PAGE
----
19: }
Listing 1: strongly coupled legacy code

We have spotted the method PlaceNewOrder in the class OrderService as the location where we have to introduce our enhancement. Now we want to apply TDD when implementing our extension. Thus we have to be able to isolate the order service class from its dependencies.

In the above code snippet we can already detect three locations of problems; namely in lines 7, 8 and 11. In these lines external dependencies of the class are referenced. Those are the ConfigurationManager class (which is part of the .NET framework), the EmailSender class and the OrderRepository class.

When analyzing the EmailSender class we notice that this class uses the SmtpClient class of the .NET framework (namespace System.Net.Mail) to send emails to the receiver. The OrderRepository class in turn is coupled to a specific database. And finally the ConfigurationManager class expects the existence of a configuration file having an entry “SMTPServer”.

If we would have to test this class as is then we had to build up the required context in our development environment. That is we would have to have access to a SMTP server, have access to a database and provide the correct configuration file amongst other things. This is certainly to much of a requirement. If we could not change these requirements then we would certainly decide not to apply TDD at all and just implement the new code in a quick and dirty way…

What can we do to improve the situation?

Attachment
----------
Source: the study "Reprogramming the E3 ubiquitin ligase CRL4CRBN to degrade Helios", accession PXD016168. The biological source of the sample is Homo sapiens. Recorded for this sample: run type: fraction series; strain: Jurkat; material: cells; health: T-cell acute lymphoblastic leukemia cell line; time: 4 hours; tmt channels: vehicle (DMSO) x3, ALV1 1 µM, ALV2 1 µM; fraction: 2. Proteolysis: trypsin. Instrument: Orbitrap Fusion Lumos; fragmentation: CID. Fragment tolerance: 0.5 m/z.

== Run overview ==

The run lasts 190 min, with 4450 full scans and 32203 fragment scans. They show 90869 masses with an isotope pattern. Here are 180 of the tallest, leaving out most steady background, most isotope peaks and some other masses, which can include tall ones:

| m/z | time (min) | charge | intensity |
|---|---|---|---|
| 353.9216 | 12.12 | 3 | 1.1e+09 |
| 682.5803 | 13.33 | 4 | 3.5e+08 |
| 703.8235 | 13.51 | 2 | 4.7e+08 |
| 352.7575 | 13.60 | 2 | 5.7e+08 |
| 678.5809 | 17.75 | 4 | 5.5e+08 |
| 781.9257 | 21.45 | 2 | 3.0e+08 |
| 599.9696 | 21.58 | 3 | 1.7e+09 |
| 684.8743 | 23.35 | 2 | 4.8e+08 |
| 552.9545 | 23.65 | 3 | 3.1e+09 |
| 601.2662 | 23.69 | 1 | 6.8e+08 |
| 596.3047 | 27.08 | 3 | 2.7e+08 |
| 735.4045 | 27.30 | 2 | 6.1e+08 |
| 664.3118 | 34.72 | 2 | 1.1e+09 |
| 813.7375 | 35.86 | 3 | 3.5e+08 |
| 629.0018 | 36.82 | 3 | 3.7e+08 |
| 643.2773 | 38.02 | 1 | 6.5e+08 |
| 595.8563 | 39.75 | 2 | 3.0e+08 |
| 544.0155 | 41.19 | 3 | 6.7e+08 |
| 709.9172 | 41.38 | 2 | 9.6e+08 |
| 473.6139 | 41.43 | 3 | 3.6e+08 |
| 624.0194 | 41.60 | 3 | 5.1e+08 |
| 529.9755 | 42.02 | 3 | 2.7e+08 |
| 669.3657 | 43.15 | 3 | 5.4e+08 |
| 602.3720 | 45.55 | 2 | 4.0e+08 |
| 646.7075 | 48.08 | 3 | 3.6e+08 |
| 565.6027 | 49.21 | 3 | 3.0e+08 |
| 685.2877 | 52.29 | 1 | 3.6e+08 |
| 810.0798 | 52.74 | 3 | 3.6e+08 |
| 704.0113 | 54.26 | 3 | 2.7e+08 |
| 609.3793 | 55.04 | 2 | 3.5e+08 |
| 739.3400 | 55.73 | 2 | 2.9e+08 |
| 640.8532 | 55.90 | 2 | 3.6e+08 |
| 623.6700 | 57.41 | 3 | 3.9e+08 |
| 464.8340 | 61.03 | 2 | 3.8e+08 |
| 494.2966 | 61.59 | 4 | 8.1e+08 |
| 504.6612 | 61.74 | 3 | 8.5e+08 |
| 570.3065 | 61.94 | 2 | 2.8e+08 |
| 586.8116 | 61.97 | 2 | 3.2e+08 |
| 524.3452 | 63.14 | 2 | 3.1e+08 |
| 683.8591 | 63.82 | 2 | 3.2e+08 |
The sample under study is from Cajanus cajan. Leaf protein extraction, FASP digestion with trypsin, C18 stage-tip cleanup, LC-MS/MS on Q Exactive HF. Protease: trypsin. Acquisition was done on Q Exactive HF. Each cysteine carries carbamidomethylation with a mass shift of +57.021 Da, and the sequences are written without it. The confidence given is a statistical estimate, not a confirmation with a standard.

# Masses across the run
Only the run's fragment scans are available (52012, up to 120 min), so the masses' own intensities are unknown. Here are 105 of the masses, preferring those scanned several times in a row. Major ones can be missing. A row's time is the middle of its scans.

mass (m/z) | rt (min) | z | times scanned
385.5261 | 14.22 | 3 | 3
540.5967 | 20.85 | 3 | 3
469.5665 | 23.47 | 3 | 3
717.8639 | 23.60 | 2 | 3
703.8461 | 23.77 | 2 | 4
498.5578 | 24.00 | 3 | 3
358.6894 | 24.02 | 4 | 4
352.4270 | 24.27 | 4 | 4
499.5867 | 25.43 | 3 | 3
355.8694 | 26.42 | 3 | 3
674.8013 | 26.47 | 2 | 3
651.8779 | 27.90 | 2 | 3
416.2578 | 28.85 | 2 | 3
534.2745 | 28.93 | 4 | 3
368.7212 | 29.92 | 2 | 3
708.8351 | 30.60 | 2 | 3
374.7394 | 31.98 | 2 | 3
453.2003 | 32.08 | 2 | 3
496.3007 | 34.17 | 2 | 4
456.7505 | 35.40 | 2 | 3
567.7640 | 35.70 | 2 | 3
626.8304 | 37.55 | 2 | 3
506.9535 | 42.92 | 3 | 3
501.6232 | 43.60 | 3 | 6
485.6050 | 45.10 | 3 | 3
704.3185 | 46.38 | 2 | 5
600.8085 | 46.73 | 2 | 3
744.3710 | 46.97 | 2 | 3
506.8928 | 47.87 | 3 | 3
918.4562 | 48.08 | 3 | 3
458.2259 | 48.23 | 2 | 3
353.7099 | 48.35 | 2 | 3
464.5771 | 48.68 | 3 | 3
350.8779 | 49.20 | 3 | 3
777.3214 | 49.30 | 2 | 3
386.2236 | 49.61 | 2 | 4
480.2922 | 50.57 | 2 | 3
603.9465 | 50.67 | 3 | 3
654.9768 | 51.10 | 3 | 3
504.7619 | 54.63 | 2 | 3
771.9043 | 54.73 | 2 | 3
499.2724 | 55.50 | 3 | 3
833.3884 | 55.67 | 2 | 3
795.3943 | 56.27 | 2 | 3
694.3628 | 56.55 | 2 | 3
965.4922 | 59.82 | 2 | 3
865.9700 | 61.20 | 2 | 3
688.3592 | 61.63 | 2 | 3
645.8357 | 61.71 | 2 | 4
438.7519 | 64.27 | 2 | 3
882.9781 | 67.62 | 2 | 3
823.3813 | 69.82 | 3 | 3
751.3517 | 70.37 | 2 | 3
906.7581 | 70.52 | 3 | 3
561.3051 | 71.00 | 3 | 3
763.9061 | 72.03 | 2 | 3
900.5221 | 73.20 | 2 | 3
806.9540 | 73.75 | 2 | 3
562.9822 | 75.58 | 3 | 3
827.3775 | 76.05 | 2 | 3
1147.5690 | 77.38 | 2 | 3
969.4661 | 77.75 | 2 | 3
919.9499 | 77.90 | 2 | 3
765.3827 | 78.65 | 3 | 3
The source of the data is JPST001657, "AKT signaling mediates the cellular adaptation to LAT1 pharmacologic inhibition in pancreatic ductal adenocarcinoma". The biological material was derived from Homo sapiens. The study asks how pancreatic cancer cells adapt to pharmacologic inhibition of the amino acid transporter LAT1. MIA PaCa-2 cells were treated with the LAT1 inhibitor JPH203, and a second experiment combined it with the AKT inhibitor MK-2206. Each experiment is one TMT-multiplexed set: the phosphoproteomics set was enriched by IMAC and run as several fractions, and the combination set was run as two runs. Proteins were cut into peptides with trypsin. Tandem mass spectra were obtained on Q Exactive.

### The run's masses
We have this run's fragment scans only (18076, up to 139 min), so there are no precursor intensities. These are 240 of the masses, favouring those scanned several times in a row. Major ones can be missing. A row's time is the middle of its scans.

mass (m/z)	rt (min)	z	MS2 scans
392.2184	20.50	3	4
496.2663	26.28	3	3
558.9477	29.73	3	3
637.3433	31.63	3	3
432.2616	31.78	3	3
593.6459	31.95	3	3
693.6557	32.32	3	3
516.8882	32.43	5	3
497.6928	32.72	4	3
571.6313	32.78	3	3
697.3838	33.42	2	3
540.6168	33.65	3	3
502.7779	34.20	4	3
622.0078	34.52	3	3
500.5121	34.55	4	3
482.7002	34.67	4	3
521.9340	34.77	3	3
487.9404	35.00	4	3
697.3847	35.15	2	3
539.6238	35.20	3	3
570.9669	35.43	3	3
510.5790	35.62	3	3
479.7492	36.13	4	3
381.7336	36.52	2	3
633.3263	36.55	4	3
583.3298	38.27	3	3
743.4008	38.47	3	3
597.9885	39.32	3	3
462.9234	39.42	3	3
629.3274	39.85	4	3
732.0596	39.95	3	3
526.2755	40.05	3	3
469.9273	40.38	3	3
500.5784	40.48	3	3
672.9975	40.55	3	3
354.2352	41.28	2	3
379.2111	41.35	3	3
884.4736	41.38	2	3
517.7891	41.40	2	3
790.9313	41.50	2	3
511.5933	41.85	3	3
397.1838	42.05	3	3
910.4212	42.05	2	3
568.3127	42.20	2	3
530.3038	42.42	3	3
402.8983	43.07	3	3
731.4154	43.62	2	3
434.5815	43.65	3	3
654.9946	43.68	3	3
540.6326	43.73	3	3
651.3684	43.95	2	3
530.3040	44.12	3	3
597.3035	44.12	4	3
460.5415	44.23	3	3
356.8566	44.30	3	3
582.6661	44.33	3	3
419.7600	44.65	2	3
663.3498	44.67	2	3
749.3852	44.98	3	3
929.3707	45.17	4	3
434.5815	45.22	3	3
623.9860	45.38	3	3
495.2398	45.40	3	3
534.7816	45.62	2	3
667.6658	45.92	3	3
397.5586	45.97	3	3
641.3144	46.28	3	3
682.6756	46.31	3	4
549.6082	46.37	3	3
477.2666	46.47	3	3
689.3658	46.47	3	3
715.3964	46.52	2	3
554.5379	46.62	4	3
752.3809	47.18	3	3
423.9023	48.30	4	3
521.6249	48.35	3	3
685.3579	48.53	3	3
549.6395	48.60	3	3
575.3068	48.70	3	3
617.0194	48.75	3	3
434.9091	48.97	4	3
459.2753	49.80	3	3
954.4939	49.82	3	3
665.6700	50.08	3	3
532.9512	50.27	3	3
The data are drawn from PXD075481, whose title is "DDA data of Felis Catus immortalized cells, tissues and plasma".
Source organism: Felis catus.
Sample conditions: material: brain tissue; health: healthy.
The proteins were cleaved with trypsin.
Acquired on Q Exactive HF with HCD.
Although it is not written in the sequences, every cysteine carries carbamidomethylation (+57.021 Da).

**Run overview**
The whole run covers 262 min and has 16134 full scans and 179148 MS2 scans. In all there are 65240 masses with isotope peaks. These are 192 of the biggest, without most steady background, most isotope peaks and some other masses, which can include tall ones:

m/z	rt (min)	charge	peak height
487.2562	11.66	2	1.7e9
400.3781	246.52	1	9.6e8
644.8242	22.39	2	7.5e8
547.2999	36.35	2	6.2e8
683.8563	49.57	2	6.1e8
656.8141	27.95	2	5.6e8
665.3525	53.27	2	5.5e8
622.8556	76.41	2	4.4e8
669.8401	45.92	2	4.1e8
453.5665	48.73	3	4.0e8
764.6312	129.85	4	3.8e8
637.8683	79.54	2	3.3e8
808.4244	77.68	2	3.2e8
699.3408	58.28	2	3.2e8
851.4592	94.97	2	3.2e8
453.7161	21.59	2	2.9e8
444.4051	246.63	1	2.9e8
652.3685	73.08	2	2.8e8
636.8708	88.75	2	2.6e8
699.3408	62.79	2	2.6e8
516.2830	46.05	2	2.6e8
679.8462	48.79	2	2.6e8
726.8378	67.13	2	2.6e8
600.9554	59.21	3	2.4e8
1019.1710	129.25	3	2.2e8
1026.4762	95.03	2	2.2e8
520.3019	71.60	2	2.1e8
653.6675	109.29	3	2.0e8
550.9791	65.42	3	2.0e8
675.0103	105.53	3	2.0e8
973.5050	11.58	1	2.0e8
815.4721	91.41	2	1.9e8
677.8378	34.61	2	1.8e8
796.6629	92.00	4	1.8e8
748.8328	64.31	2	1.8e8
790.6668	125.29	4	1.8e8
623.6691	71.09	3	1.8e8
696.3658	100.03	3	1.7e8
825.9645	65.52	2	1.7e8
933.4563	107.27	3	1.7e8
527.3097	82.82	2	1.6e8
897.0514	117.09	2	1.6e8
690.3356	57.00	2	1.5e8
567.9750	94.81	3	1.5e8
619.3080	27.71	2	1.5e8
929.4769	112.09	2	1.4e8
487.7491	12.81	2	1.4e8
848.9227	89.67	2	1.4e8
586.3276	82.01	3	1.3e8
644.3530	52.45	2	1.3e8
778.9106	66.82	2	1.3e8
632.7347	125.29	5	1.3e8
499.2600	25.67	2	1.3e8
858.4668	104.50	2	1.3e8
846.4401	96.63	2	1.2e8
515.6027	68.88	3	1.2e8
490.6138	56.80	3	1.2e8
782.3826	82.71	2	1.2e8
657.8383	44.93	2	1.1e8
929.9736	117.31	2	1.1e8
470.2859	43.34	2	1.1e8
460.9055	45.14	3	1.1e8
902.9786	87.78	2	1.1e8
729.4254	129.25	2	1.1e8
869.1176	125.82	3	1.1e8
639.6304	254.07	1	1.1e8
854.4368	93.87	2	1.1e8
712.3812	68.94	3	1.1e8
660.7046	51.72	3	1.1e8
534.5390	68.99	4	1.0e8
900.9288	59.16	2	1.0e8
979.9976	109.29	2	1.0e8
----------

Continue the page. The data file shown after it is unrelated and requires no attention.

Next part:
The first step is to make our dependencies explicit. What does that mean? Well, maybe I first explain the contrary. What is an implicit dependency?

“An implicit dependency of a give class is a dependency that is not discoverable from the outside of this class. The corresponding dependency is never appearing in the contract (or interface) of the class.”

Do not couple to the implementation

The legacy code snippet shown in listing 1 is strongly coupled to the implementation of the dependencies. To be able to mock the dependencies for testing purposes we have to break up this strong coupling. We can do this by referencing interfaces instead of the implementation. As an example we define an interface IOrderRepository which contains at least a method Add as used in line 13 of listing 1.

   1: public interface IOrderRepository
   2: {
   3:     void Add(Order order);
   4:     // other members...
   5: }
Listing 2: defining an interface for the order repository

This interface is then implemented by the order repository class.

   1: public class OrderRepository : IOrderRepository
   2: {
   3:     // ... code ...
   4: }
Listing 3: implementing the interface in the order repository

The same we do for the email sender class.

Decoupling from static classes and/or members

But we cannot define and implement an interface for the ConfigurationManager class since this class is defined in the .NET framework. More over the member used in our code is a static member. In such a situation the best thing we can probably do is to define a (thin) wrapper class around the ConfigurationManager class where the wrapper then implements an interface. Our modified code will then reference the interface of the wrapper class

   1: public interface IConfigurationManager
   2: {
   3:     NameValueCollection AppSettings{ get; }
   4: }
   6: public class ConfigurationManagerWrapper : IConfigurationManager
   7: {
   8:     public NameValueCollection AppSettings
   9:     {
  10:         get { return ConfigurationManager.AppSettings; }
  11:     }
  12: }
Listing 4: wrapping a static class or a class that we cannot modify

We will notice however that we will not need the ConfigurationManager any more in the order service class once we have made its dependencies explicit. But we will need the above wrapper class once we want to modify and decouple the EmailSender class.

The Dependency Injection Pattern